“It probably had not been in the store an hour before the first person came in and walked up to it and looked at it and said, ‘I think this is a real de Kooning.’”
Rita and Jerry Alter were a quiet couple and generally kept to themselves. Their neighbors in their small New Mexico town never would have suspected that they were actually harboring a massive secret in their room — a stolen Willem de Kooning painting with an estimated worth of $160 million.
That same painting, a 1955 abstract painting titled Woman-Ochre, was stolen from the University of Arizona Museum of Art in Tucson over 30 years ago.
The painting ultimately wound up at an antiques store after the Alters’ possessions were sold after they both passed away. Jerry and Rita Alter died in 2012 and 2017, respectively, and both died at the age of 81.
They left their estate to their nephew, Ron Roseman, who wanted to sell the home they were living in. But first, he had to get rid of everything that was inside first before putting the home up on the market.
What Roseman didn’t know was that there were millions of dollars sitting in plain sight at his aunt and uncle’s house.
Did Rita and Jerry Alter steal the painting from the museum? Were they secretly art thieves? How was it possible that the reserved couple from a tiny town with a population of 293 were able to steal one of the most important paintings from the abstract expressionist movement — and get away with it?
Although it seems pretty remarkable to think that the Alters were capable of such a bold heist, details from their past are making it seem like this narrative is true.
The Arizona Republic reported that they have photographic evidence that the Alters were in Tucson a day before the painting went missing in 1985. At the time of the heist, the museum had no security cameras in place, so the only clues that authorities had were witness accounts and composite sketches of the alleged criminals.
Josh Goldberg, an artist that was the museum’s director of education at the time of the heist, recounted the day that the de Kooning went missing in great detail.
The day after Thanksgiving in 1985, Goldberg went to the museum to help out a family friend with a school project. He noticed a man and woman sitting on a bench outside waiting for the museum to open.
“I looked over at them and I thought there was something odd about them,” said Goldberg.
The security guard opened the door for Goldberg, and the mystery couple followed his lead and walked inside. The man went upstairs to the second floor, and the woman started talking to the guard. 15 minutes later, the couple abruptly left.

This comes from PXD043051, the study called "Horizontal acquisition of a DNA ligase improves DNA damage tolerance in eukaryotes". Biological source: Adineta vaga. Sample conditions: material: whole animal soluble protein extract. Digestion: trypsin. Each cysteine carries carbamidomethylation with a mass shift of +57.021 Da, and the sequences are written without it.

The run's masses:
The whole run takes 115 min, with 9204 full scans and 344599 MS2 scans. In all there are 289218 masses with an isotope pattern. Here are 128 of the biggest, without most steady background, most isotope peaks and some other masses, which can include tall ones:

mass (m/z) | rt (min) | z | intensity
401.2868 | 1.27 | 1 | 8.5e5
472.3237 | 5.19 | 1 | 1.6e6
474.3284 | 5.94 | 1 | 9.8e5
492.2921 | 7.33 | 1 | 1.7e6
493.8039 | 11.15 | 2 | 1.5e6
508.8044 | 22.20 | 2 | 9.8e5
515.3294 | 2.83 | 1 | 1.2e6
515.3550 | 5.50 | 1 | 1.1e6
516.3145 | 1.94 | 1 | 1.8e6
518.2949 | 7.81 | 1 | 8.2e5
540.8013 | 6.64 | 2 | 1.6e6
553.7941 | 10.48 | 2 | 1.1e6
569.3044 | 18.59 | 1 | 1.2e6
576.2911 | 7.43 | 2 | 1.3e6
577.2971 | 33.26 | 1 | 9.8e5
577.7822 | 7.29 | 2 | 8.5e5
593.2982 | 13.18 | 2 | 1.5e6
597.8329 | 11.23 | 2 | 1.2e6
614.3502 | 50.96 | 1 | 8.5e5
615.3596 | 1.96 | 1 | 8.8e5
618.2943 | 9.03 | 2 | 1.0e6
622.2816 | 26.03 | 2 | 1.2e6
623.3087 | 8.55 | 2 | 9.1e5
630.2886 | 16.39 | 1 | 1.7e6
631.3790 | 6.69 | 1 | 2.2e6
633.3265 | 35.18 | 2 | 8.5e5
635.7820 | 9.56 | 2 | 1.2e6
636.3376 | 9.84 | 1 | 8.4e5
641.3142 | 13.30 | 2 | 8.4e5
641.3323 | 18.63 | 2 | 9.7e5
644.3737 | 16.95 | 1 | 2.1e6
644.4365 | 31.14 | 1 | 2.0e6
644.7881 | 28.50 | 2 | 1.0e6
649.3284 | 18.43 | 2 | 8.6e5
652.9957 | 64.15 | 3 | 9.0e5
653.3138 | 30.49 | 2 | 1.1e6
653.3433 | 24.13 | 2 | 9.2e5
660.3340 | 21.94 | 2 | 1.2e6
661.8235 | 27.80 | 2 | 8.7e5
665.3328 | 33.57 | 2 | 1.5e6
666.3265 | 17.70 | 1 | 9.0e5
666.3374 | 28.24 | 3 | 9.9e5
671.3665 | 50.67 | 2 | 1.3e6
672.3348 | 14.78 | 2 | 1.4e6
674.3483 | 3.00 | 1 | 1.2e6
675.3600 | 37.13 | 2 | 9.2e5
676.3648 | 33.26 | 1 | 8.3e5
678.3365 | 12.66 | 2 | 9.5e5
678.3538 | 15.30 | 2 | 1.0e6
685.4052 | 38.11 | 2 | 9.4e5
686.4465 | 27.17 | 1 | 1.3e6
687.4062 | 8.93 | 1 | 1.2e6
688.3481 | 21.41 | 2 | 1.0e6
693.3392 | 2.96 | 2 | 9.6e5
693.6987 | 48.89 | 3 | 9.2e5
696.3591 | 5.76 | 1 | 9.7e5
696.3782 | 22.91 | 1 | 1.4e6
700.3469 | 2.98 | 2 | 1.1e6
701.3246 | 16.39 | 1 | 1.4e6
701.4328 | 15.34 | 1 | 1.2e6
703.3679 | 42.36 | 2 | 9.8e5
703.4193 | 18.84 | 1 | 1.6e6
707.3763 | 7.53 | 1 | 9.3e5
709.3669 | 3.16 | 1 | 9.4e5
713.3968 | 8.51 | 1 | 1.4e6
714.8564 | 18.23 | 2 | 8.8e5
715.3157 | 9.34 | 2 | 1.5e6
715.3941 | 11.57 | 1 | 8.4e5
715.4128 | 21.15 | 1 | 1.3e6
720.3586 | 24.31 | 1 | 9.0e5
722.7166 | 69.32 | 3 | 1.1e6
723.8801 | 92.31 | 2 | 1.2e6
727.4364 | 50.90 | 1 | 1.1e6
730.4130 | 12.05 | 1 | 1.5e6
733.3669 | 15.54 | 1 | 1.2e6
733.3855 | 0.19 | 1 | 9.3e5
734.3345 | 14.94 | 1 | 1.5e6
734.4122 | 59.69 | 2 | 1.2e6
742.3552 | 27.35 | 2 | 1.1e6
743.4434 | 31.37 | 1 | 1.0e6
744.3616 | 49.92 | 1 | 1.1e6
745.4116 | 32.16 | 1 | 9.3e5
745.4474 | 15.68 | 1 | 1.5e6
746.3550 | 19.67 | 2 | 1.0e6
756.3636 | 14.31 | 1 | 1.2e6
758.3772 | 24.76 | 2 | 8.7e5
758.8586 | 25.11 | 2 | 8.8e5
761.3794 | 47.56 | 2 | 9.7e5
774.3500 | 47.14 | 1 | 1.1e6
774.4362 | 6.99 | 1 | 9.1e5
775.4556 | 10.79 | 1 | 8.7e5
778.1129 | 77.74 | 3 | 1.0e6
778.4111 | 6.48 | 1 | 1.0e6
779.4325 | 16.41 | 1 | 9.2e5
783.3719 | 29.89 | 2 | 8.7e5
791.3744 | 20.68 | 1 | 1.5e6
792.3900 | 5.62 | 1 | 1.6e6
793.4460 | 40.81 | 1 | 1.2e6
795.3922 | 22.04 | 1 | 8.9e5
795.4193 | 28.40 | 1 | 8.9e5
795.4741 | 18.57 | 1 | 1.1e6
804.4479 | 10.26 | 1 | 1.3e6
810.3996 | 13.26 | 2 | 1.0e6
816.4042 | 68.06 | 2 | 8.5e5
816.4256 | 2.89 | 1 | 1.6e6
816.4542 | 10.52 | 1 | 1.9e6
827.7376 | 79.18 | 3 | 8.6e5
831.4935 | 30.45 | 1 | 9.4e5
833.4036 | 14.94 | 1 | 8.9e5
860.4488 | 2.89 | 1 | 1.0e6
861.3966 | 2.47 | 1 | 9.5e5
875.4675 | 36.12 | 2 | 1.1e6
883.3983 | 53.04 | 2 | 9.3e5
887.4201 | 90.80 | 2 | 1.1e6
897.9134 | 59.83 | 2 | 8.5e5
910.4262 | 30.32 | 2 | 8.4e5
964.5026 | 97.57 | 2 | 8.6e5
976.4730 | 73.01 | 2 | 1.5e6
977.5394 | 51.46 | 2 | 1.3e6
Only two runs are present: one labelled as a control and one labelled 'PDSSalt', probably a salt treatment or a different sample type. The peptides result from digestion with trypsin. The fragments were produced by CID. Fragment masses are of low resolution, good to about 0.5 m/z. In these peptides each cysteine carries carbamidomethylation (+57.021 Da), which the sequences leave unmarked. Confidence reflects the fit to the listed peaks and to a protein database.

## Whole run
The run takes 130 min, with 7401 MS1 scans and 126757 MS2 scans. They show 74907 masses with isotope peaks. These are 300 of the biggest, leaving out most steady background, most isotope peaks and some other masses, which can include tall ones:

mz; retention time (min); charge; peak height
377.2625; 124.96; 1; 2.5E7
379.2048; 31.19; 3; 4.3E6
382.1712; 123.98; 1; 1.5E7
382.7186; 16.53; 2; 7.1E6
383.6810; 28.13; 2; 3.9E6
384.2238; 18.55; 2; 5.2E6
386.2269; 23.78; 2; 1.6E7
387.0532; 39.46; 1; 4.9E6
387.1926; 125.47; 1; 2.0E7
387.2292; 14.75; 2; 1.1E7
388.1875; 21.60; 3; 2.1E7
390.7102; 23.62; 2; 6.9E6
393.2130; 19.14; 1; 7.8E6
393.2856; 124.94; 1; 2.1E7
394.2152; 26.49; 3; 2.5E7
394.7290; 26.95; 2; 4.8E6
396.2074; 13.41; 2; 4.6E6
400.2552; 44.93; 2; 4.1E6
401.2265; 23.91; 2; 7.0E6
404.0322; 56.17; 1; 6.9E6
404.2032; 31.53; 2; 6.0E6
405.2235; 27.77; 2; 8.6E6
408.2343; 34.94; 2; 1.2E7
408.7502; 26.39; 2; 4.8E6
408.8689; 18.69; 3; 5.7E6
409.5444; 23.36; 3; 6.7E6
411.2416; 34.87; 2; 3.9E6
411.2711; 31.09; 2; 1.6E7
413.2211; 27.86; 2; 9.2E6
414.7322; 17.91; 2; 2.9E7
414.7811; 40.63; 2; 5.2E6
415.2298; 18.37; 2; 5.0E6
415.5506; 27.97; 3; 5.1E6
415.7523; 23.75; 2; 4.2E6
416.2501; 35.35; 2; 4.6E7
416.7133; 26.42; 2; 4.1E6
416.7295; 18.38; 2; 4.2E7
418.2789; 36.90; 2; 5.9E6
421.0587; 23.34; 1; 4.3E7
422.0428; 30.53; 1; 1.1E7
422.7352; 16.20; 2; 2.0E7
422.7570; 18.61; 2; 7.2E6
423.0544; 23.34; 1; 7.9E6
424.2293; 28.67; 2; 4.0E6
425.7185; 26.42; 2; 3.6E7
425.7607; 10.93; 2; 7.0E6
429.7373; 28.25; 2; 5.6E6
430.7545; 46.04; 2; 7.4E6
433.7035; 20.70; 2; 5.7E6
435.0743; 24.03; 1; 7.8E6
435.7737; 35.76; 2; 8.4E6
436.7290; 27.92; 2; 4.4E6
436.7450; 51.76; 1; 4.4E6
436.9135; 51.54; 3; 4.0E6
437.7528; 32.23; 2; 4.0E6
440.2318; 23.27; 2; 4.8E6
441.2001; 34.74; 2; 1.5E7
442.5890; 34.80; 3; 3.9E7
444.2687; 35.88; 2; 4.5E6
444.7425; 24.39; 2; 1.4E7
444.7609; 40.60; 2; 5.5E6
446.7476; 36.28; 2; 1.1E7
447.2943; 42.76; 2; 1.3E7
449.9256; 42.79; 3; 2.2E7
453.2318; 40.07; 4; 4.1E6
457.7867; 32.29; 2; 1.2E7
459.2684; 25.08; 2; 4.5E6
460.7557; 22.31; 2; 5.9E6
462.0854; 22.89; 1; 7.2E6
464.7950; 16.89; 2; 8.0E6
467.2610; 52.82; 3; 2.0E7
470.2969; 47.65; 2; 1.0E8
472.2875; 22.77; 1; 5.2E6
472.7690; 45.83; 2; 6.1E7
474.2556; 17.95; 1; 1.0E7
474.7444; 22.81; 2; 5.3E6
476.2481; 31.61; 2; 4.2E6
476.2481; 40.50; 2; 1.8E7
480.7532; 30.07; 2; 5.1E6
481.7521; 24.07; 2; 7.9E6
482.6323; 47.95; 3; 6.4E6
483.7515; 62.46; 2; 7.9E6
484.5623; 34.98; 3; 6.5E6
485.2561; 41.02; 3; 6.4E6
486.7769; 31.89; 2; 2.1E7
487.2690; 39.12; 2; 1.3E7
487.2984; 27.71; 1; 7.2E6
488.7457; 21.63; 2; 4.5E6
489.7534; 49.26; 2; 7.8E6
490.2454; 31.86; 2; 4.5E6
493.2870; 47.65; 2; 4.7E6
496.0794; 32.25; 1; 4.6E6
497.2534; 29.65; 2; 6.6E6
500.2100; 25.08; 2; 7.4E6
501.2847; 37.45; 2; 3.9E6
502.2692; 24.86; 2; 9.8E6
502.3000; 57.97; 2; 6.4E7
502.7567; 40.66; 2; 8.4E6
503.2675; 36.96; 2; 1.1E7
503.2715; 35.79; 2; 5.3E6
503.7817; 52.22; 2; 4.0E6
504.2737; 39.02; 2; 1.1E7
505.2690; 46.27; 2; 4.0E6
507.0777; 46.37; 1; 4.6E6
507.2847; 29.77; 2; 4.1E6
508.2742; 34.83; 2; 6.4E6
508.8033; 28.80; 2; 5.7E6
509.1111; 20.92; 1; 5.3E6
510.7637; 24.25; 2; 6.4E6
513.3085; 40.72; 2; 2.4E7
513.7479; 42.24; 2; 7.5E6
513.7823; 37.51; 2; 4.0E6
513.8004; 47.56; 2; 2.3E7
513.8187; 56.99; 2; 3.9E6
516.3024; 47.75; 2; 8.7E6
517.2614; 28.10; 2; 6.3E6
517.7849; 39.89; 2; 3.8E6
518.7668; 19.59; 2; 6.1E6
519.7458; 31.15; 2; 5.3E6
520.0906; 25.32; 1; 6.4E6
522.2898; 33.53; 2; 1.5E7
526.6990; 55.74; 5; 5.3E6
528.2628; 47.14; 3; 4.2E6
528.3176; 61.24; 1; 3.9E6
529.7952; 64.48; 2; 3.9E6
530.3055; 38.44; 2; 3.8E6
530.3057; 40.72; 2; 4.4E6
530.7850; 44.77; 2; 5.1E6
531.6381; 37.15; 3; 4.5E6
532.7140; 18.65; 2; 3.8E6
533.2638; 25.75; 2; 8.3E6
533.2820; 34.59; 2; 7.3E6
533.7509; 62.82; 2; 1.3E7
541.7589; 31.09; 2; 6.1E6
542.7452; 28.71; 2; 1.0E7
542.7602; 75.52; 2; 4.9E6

The guard felt something was off kilter, so he went upstairs only to find an empty frame where the de Kooning once was. The painting was cut out, and the frame would stay empty for 31 years.
One witness said that he saw the couple drive off in a red car, but didn’t get the license plate number.
An antique dealer named David Van Auker came to the Alters’ home to see if there might be anything that he could buy for his store. He noticed “a great, cool midcentury painting,” and bought it and the rest of the Alters’ estate for $2,000.
Once on display at his antique store, customers immediately began recognizing the de Kooning and told Van Auker that they think it could be the real thing.
“It probably had not been in the store an hour before the first person came in and walked up to it and looked at it and said, ‘I think this is a real de Kooning,’” said Van Auker.
At first Van Auker dismissed such a seemingly wild claim, but when more and more people started telling him the same thing, he decided to do a Google search on the de Kooning.
Lo and behold — Auker had a painting worth millions in his midst.
He called the museum and said to them that he might be in the possession of the painting that’s been gone for three decades. A delegation from the museum arrived at Auker’s house the following night.
Auker says that when museum curator Olivia Miller saw the de Kooning, she “walked up to the painting, dropped down on her knees and looked. You could just feel the electricity.”
The FBI are currently still investigating the case and haven’t revealed whether or not it’s closed. But new details are emerging that indicate the Alters are to blame for the de Kooning’s disappearance.
The Alters’ nephew says that they almost exclusively drove red cars, composite sketches of the couple resemble how the Alters looked at the time, and a pair of glasses and scarf that look like the one the woman suspect wore were found at the Alters’ home.
The only thing that doesn’t add up is reconciling how the Alters could have been involved in an art heist of this caliber.
“I can’t believe Rita would be involved in anything like that,” said Mark Shay, a former co-worker. “I could see them buying a painting not knowing where it originally came from, maybe.”
But museum officials say that it appears as though the painting was only reframed once, indicating that the painting likely only had one owner in the 31 years that it had been missing.
At this point it’s unclear if the Alters lead a double life as master criminals, but the evidence overwhelmingly suggests that this was actually the case.
Next, read the story of the man that made the Mona Lisa famous by stealing it. Then, check out the story of how thieves managed to get away with stealing Swedish crown jewels.